We had a few days before the next arrivals who were a Dutch party coming stalking. The weather was really good for the rest of the week but as it happened the following weeks stalking was dry until the last day, so not a problem.
There seems to be a lot of drinking going on, sign of a good stalk.
Last week was full on, we have a cull figure to reach to keep the balance of deer/trees correct. Of course other factors can tip the balance but if we agree on a figure that needs to be culled then the following year we can adjust it. Some do not agree with ‘Sporting Stalking’ but it is a welcome boost to our economy in the winter to have guests willing to come to stalk and I guess help us. Yes we are there to give them a good week but we find the Europeans keen to get involved and ‘muck in’. I had the able help of Dave and Mark so the picture below was the day I dropped them off the boat at the South end where they saw many stags whom I guess are making their way back to Raasay, but out of season, some will stay, some fine stags were spotted.
Me, I sat up here on the rocks waiting half way down the Island for them to call me on the VHF.
It was the best day of the weekl but the wind dropped. I did not expect them to be sucessful but they were and I got a call to come down just as I was leaving my viewing place. It got cold and unbelievably the ticks were crawling over me (Winter?).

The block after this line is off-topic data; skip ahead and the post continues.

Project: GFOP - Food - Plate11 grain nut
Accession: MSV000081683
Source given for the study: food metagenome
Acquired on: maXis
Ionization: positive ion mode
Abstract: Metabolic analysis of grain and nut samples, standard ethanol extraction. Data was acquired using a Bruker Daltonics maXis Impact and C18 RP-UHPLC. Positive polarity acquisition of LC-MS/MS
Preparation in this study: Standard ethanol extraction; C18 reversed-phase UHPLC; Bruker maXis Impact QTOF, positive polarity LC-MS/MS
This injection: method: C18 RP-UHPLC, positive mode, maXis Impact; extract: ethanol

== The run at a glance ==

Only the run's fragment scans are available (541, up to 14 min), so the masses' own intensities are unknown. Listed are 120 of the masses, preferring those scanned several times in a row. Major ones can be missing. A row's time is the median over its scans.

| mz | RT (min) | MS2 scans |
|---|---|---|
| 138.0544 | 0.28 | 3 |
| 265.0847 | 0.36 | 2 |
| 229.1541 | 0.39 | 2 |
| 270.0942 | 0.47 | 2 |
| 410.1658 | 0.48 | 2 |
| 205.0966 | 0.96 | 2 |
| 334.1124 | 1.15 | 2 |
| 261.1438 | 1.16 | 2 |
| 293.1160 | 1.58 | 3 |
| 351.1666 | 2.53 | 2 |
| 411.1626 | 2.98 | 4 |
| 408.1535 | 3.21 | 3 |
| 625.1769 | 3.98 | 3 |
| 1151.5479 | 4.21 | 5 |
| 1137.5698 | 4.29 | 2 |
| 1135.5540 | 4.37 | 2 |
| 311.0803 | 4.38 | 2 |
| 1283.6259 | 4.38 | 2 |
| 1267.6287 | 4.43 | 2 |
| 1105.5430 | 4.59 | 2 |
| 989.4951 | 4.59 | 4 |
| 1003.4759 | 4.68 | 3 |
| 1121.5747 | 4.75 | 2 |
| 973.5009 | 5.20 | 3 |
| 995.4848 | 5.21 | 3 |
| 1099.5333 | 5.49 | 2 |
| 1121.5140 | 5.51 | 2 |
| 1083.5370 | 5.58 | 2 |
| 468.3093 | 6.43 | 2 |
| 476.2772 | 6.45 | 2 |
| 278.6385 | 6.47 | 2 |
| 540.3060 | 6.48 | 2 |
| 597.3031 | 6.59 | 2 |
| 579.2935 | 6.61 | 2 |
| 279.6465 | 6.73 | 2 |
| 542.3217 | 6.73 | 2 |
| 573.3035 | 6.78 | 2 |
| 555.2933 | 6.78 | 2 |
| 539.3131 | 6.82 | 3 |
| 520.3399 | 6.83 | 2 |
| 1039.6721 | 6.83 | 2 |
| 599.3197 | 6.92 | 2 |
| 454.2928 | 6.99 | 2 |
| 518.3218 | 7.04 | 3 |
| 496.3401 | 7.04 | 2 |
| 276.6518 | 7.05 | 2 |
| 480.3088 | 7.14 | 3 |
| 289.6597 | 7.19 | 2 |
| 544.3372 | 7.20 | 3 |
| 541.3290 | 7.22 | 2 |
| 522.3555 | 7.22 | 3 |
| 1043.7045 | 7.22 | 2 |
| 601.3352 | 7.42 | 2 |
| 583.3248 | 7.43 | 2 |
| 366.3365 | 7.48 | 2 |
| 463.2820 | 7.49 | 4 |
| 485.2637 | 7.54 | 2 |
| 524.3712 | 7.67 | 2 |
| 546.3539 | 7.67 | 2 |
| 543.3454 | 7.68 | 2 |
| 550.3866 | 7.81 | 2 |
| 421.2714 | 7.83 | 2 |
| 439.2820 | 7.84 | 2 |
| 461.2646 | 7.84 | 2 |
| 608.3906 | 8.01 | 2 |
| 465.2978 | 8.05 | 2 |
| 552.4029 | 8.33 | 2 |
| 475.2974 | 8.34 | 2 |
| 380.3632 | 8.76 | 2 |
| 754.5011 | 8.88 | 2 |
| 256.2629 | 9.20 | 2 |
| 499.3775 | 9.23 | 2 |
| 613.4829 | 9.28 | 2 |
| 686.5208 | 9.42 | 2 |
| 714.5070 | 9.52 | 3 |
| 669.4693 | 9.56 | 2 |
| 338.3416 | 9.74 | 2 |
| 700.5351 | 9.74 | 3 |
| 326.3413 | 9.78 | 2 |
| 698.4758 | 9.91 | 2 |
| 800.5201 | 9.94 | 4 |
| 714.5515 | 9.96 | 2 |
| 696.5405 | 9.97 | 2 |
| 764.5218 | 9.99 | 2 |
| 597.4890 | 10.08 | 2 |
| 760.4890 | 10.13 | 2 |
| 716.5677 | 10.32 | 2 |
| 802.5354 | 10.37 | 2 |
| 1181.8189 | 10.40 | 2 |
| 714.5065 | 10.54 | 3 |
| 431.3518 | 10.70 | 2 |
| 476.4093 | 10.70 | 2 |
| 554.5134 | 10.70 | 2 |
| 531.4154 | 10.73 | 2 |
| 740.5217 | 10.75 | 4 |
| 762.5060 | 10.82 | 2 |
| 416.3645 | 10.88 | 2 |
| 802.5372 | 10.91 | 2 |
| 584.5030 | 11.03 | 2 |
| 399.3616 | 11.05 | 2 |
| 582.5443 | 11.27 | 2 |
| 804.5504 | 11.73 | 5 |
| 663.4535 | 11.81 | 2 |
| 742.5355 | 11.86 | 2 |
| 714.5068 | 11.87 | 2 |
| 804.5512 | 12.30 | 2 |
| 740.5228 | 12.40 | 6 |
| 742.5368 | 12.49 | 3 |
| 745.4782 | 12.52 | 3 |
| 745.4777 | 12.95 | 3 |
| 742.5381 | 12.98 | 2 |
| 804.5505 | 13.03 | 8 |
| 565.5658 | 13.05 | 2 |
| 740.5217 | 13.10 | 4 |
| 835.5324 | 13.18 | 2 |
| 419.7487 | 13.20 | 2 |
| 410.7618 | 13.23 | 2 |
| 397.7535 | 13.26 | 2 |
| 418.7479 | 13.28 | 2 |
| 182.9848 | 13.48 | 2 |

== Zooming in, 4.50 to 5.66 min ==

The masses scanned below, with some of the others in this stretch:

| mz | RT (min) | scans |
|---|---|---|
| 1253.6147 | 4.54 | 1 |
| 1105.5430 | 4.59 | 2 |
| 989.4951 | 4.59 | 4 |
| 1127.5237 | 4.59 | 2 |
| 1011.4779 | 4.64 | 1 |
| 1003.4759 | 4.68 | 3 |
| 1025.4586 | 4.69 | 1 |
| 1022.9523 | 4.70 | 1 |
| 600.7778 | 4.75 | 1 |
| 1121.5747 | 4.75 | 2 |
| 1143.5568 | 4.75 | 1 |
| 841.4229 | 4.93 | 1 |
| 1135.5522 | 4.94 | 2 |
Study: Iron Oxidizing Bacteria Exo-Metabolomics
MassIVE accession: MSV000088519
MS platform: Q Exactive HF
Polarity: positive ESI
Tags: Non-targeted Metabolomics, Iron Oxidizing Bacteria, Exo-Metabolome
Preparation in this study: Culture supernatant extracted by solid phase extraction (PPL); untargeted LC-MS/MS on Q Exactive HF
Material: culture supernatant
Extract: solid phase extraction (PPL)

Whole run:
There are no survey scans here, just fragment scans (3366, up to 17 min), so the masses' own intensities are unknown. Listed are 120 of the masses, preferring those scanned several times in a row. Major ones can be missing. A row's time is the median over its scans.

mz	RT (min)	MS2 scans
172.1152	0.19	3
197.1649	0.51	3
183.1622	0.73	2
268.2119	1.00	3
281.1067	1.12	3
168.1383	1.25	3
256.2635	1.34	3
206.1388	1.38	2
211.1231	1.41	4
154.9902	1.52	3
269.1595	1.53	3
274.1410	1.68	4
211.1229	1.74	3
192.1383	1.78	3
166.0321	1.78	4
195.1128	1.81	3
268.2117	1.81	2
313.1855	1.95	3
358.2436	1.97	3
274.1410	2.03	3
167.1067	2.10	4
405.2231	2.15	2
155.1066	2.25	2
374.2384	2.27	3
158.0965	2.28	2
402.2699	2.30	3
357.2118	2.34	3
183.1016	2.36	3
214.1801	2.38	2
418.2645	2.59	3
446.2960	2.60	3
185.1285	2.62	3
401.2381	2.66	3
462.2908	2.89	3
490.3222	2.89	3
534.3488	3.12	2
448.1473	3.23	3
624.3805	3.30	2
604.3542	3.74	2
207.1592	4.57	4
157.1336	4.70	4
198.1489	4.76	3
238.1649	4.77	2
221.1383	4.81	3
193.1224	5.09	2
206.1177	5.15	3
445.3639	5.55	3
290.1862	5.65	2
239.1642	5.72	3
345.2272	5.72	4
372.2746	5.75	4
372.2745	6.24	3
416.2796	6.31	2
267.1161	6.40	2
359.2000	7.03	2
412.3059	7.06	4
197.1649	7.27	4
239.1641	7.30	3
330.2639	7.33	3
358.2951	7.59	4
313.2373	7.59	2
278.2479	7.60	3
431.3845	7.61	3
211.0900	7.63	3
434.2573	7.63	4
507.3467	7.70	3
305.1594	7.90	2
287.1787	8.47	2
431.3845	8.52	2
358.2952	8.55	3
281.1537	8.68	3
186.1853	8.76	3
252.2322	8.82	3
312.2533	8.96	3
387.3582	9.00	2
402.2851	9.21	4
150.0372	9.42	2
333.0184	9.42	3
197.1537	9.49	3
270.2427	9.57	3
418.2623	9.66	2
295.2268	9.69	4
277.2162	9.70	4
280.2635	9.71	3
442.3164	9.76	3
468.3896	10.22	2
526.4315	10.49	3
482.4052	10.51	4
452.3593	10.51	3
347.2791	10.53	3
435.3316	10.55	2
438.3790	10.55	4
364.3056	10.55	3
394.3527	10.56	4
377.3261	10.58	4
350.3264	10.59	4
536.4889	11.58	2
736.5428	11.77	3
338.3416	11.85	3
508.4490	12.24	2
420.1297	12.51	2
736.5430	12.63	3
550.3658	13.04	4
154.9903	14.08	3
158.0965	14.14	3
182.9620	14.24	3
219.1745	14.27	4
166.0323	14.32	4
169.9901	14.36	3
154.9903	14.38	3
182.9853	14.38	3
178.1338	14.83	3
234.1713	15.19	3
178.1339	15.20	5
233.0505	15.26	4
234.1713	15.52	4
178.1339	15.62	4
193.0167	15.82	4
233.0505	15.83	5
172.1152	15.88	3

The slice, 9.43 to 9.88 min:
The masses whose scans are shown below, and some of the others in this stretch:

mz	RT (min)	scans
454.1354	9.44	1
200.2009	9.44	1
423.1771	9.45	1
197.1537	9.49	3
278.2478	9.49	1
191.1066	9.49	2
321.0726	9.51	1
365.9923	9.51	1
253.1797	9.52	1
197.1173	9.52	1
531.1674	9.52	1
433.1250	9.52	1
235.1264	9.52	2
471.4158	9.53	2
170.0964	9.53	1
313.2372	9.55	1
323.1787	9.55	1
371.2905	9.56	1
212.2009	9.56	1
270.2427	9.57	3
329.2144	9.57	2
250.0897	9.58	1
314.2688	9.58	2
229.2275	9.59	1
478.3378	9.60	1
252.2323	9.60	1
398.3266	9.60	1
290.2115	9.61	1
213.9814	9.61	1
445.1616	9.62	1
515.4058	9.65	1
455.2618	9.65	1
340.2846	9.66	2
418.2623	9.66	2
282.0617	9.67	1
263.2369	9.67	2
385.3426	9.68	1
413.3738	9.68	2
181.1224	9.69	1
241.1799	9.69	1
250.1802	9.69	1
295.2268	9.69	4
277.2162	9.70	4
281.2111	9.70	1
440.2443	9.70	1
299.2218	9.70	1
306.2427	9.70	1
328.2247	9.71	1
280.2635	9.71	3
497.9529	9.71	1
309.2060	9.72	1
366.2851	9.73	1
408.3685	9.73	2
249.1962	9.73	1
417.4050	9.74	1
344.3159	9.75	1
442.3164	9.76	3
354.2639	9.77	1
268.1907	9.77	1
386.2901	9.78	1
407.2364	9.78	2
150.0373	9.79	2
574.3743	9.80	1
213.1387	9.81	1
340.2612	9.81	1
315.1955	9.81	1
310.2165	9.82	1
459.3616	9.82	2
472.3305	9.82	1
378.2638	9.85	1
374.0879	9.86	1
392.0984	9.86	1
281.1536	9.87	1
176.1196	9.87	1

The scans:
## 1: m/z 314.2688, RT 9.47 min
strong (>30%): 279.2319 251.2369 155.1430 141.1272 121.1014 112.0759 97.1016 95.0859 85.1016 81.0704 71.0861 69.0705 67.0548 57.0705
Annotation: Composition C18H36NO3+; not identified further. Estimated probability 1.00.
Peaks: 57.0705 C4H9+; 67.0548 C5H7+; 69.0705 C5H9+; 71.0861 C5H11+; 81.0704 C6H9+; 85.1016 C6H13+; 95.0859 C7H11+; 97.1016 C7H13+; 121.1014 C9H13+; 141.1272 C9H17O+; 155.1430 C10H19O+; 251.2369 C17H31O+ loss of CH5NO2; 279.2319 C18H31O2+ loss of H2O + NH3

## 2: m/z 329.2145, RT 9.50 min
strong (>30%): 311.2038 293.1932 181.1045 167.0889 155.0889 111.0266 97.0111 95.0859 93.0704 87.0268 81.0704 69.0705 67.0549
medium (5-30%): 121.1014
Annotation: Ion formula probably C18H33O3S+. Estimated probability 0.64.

Earlier in the day we had been up North, the guys walked up but were on that occasion unsuccessful, I had the easy day piloting the boat to collect them, choppy it was, but getting calmer.
At the end of the daty it is always the best dram and beer after a successful day on the hill. It is not all about killing. It is about being out in fresh air, pitting our wits against the deer, picking the correct cull animal, doing it cleanly and seeing the wildlife all around. Contrary to what I hear that Scotland is a desolate place losing its biodivertsity, this week we had plenty of it. The highlight was not the shooting, it was seeing the Snow Buntings for me and of course cracking company.
These beautiful wee birds come down I guess from Torridon when there is a heavy fall of snow, fluttering about on the path with no fear of us. I look forward to seeing them every year.
The week passed quickly, by the look of them they had a good week, we hope to see them again./
To-day it is the perfect day for catching up on the blog, absolutely blowing a verey wet gale. I did make a resolution to do shorter blogs more often but it is not to be with us now loooking for new folk to help us.
That is now the challenge.
More frequent blogs would be really nice, but at the end of the day I’m more than happy for any blog at all – I so enjoy reading them.
Another good blog, thank you for taking the time to keep us up to date on your work and life.